Navigating Genderqueer in Suburbia
I live in a Blue State. But the attitudes that I encounter here regarding anything other than hetero-cis-male/female are decidedly NOT along the lines of what most democrats/liberals usually are. While you can certainly have anti-gay Democrats, I kind of thought that the generalization was that most anti-gays are Republican. I guess not. But then again, I tend to ignore politics.
I encounter SO much intolerance here that it’s unreal. Finding sex blogs was an education for me in so many many ways because of how I was raised and the attitudes I grew up being surrounded by. Meaning, gays and lesbians and genderqueers and stone butches and anything at all against societal norms were giggled at. Stared at. Talked about. Feared. Shunned. I will possibly lynch myself here by saying that for a while (until I was exposed to other cultures and genders and attitudes) I didn’t understand butch lesbians. Or, more accurately, I didn’t understand the femmes who dated a butch lesbian. The very uneducated thought being “but if they like women, why are they dating a woman who looks and acts like a man?”. Acceptance can only come with education or a lack of UNacceptance growing up.
Kyle first addressed this (by first I mean in my little circle of blogs that live in my Google Reader) on his blog, talking about how strangers address him in public, which gender pronoun they assign…..his real-life name could technically go either way but is probably more used as a female name; while his outward appearance is nearly all boy. Transgendered folks beg and plead and sometimes demand acceptance, to be recognized as they want to be recognized and not shoved in the wrong box. But pray tell how do the rest of us navigate it? How the hell am I supposed to know if you identify as male or just like dressing like one? Is a cross-dressing straight male going to be offended if I use a male pronoun while they’re out in drag, or would they be more offended if I used a female pronoun? Do I say Sir or Ma’am? Of course the *lack* of gender-identifiers is obvious as well. If I were publicly talking to/about a cis-female, I would never say “this *person* needs help with something”. No, I’d say “this lady needs help with something”.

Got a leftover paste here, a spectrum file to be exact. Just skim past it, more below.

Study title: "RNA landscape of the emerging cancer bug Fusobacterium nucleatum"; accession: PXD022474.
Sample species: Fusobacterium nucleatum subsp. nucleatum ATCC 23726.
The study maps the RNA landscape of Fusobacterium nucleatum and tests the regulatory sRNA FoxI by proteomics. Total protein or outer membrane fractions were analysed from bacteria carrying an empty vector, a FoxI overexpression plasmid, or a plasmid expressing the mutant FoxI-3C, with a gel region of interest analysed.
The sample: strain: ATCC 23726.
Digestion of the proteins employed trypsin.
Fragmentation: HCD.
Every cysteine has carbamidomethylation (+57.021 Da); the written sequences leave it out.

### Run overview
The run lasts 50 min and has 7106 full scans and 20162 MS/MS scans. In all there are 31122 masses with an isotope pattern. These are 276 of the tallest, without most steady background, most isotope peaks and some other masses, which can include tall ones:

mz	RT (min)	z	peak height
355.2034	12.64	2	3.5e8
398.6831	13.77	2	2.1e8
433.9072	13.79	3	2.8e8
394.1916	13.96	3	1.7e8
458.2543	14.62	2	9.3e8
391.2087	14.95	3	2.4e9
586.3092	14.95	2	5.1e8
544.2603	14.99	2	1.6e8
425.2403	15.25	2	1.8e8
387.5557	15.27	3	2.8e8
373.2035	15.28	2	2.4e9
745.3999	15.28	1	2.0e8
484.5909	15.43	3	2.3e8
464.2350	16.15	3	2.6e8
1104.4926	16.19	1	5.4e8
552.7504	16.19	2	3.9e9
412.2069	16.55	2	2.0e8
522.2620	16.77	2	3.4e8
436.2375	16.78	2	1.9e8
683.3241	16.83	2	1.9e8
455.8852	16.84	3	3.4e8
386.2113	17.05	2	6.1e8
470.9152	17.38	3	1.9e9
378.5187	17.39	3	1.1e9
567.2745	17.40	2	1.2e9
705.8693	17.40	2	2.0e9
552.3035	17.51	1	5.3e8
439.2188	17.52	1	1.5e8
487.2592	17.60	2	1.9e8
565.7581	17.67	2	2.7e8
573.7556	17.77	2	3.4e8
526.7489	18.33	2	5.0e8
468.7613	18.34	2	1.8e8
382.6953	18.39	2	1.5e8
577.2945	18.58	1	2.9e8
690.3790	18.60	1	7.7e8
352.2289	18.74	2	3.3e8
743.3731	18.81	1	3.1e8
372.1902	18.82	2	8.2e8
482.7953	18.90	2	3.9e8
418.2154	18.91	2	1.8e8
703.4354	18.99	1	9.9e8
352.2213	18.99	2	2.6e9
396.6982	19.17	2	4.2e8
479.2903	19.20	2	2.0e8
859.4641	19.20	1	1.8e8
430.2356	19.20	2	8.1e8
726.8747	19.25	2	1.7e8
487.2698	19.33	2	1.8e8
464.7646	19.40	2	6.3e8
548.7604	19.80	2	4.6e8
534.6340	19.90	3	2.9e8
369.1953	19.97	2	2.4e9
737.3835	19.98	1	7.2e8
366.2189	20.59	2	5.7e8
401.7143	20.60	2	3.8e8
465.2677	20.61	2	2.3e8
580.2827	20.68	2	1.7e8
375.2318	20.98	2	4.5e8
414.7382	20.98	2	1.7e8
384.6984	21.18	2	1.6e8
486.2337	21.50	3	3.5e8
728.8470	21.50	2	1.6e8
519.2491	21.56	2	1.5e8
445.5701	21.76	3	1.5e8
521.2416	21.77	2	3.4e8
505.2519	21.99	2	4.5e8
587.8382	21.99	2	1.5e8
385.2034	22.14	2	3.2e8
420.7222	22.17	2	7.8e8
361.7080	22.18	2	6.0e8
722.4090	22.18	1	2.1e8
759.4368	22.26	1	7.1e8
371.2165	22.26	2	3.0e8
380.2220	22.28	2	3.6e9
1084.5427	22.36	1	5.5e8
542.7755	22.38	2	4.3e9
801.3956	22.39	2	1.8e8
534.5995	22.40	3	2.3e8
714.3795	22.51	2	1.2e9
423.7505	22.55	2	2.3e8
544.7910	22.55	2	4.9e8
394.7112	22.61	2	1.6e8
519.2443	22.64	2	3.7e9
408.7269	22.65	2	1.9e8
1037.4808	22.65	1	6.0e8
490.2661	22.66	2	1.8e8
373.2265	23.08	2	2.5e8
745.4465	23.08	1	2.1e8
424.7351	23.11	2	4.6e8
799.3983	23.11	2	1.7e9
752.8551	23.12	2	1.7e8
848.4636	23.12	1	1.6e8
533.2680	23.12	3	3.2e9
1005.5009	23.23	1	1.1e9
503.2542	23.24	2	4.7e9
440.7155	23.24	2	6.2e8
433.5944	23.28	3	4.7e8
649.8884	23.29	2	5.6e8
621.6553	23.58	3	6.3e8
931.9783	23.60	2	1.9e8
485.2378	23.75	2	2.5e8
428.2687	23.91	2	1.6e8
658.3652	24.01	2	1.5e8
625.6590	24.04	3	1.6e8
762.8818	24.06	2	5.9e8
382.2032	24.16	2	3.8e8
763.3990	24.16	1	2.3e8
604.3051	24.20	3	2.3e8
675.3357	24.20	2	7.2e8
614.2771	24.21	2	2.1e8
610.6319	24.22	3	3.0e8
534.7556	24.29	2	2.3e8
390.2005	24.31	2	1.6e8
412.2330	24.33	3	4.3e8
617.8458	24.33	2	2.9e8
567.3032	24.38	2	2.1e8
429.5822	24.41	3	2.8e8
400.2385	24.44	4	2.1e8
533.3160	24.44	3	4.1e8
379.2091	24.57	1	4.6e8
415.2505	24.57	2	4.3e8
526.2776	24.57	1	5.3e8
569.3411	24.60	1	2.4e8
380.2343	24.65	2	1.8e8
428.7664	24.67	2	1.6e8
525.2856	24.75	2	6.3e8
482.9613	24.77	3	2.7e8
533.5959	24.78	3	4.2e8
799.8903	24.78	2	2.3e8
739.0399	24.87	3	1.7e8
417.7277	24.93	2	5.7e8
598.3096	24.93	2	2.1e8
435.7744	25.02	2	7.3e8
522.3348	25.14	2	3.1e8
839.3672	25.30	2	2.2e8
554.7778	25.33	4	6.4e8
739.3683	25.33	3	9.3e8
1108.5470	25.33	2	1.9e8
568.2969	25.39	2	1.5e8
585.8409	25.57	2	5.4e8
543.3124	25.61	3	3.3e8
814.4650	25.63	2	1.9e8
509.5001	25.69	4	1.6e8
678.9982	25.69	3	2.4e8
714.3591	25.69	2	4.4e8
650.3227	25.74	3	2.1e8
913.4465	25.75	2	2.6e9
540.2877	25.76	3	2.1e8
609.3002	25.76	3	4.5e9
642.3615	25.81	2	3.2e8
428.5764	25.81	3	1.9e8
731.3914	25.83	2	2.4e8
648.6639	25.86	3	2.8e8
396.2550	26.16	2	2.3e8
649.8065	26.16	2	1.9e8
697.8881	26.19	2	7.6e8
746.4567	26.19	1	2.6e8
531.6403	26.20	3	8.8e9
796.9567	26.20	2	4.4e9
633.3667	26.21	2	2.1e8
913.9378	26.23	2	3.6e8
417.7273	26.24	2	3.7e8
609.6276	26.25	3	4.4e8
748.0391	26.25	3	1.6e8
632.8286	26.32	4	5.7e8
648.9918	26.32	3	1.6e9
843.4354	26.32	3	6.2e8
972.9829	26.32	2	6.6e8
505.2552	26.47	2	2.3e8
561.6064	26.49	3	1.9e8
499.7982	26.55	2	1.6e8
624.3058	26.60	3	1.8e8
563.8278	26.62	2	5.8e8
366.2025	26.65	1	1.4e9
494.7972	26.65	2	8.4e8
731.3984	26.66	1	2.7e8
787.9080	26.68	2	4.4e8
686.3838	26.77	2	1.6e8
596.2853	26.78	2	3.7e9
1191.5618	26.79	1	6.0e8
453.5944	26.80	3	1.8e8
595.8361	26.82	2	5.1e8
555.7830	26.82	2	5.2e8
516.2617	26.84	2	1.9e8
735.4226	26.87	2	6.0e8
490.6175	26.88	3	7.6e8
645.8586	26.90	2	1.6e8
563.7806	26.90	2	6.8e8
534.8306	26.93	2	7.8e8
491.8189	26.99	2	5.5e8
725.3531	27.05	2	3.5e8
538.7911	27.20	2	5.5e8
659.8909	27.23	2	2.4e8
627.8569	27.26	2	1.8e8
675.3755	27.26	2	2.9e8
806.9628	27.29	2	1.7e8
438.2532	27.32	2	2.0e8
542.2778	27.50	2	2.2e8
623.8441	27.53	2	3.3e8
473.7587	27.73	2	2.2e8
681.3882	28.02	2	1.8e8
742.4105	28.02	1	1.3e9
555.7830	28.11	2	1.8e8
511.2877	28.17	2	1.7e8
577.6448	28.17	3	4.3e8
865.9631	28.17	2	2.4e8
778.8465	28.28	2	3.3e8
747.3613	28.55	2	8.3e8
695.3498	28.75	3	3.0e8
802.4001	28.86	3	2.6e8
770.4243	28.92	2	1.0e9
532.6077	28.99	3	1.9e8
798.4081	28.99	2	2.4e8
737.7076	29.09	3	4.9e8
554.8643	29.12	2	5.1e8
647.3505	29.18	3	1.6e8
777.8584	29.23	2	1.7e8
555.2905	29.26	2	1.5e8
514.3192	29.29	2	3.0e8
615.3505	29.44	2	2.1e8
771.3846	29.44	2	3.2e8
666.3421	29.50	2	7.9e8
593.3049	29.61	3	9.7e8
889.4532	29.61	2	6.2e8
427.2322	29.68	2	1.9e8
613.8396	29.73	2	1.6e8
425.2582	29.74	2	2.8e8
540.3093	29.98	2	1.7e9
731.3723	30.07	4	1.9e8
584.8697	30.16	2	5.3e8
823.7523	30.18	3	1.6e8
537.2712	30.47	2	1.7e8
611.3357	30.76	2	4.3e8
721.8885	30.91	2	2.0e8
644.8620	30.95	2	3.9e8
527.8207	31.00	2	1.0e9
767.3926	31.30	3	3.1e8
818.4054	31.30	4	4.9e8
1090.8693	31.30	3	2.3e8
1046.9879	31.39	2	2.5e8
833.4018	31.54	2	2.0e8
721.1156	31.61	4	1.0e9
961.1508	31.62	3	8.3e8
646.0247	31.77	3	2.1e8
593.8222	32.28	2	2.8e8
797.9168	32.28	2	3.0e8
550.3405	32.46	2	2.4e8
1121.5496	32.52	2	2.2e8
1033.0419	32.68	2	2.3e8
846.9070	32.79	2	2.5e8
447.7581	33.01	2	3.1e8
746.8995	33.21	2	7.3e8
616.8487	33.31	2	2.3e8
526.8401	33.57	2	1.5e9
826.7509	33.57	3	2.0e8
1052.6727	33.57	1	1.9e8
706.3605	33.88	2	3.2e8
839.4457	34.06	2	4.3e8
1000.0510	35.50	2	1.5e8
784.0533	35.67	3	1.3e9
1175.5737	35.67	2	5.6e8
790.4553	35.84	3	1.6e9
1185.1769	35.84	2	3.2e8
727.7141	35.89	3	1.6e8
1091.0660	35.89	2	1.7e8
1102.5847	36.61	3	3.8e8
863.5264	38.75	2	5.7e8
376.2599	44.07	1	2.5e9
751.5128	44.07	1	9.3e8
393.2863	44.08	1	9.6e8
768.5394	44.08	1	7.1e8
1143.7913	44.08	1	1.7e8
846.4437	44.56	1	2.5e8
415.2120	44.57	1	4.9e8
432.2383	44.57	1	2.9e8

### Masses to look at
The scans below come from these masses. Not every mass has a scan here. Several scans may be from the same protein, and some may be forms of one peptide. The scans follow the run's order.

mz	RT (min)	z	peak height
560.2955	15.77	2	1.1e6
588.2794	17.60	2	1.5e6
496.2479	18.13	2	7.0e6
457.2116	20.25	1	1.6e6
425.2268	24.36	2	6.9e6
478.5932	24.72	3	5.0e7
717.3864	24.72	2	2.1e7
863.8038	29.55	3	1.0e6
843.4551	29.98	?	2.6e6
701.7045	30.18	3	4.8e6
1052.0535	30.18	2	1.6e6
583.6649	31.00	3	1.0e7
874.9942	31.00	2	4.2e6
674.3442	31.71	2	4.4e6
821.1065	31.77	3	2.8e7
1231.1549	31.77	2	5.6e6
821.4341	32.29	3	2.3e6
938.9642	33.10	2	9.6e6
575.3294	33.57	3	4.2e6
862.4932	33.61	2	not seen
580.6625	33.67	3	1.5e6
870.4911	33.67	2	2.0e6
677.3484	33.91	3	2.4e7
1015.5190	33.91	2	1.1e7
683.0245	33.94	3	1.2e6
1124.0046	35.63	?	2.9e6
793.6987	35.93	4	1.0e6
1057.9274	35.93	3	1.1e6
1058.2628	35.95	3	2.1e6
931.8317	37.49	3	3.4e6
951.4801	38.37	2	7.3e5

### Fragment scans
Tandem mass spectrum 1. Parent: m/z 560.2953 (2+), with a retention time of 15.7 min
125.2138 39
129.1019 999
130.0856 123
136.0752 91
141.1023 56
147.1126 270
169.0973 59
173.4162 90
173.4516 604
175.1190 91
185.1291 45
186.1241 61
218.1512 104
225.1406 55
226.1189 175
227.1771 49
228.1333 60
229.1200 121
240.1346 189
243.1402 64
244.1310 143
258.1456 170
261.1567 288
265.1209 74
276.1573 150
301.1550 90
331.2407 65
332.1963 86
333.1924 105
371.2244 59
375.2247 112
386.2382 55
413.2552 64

I spoke with Kyle / picked his brain about this and asked for his opinion. His suggestion is to just respectfully ask how they prefer to be addressed. I see that tactic going south, as well, if you happen to ask it of a person who does not see themselves as “genderqueer”, who are offended that you would question their gender.
Last spring it was very noticed that a transitioning MTF worked in our building. Any time they (and here I go doing it again, “they”) walked by, the stares came out and the talking and the giggling and the overall unacceptance. She was bravely going public in her transition but wasn’t quite “passing”. She held her head high though and ignored as best as one can tell.
In my new offices there is a FTM whose cubicle still holds his given (female) name. But until others corrected me when I referred to him as male, I wouldn’t have known that he is transgendered. Not a clue, since he passes very well. The people who don’t know are always corrected by the people who “know”. The looks, the raised eyebrows, the uneducated and unforgiving. But then…..then I think about it. And overthink it. If he was trying to pass as male….wouldn’t he have changed to a more masculine name? So does his lack of doing so mean he does NOT want to be referred to as male? I’m confused. I don’t want to offend.
But moreso than not wanting to offend that one person is my disgust with my co-workers and their reaction. All ages, male and female are doing it. Usually I keep my mouth shut, I don’t say a word to stop their bad behaviour. I need to start being better on that front. While I know damn well I don’t educate any of these people, I can at least do…….something. But I don’t know what.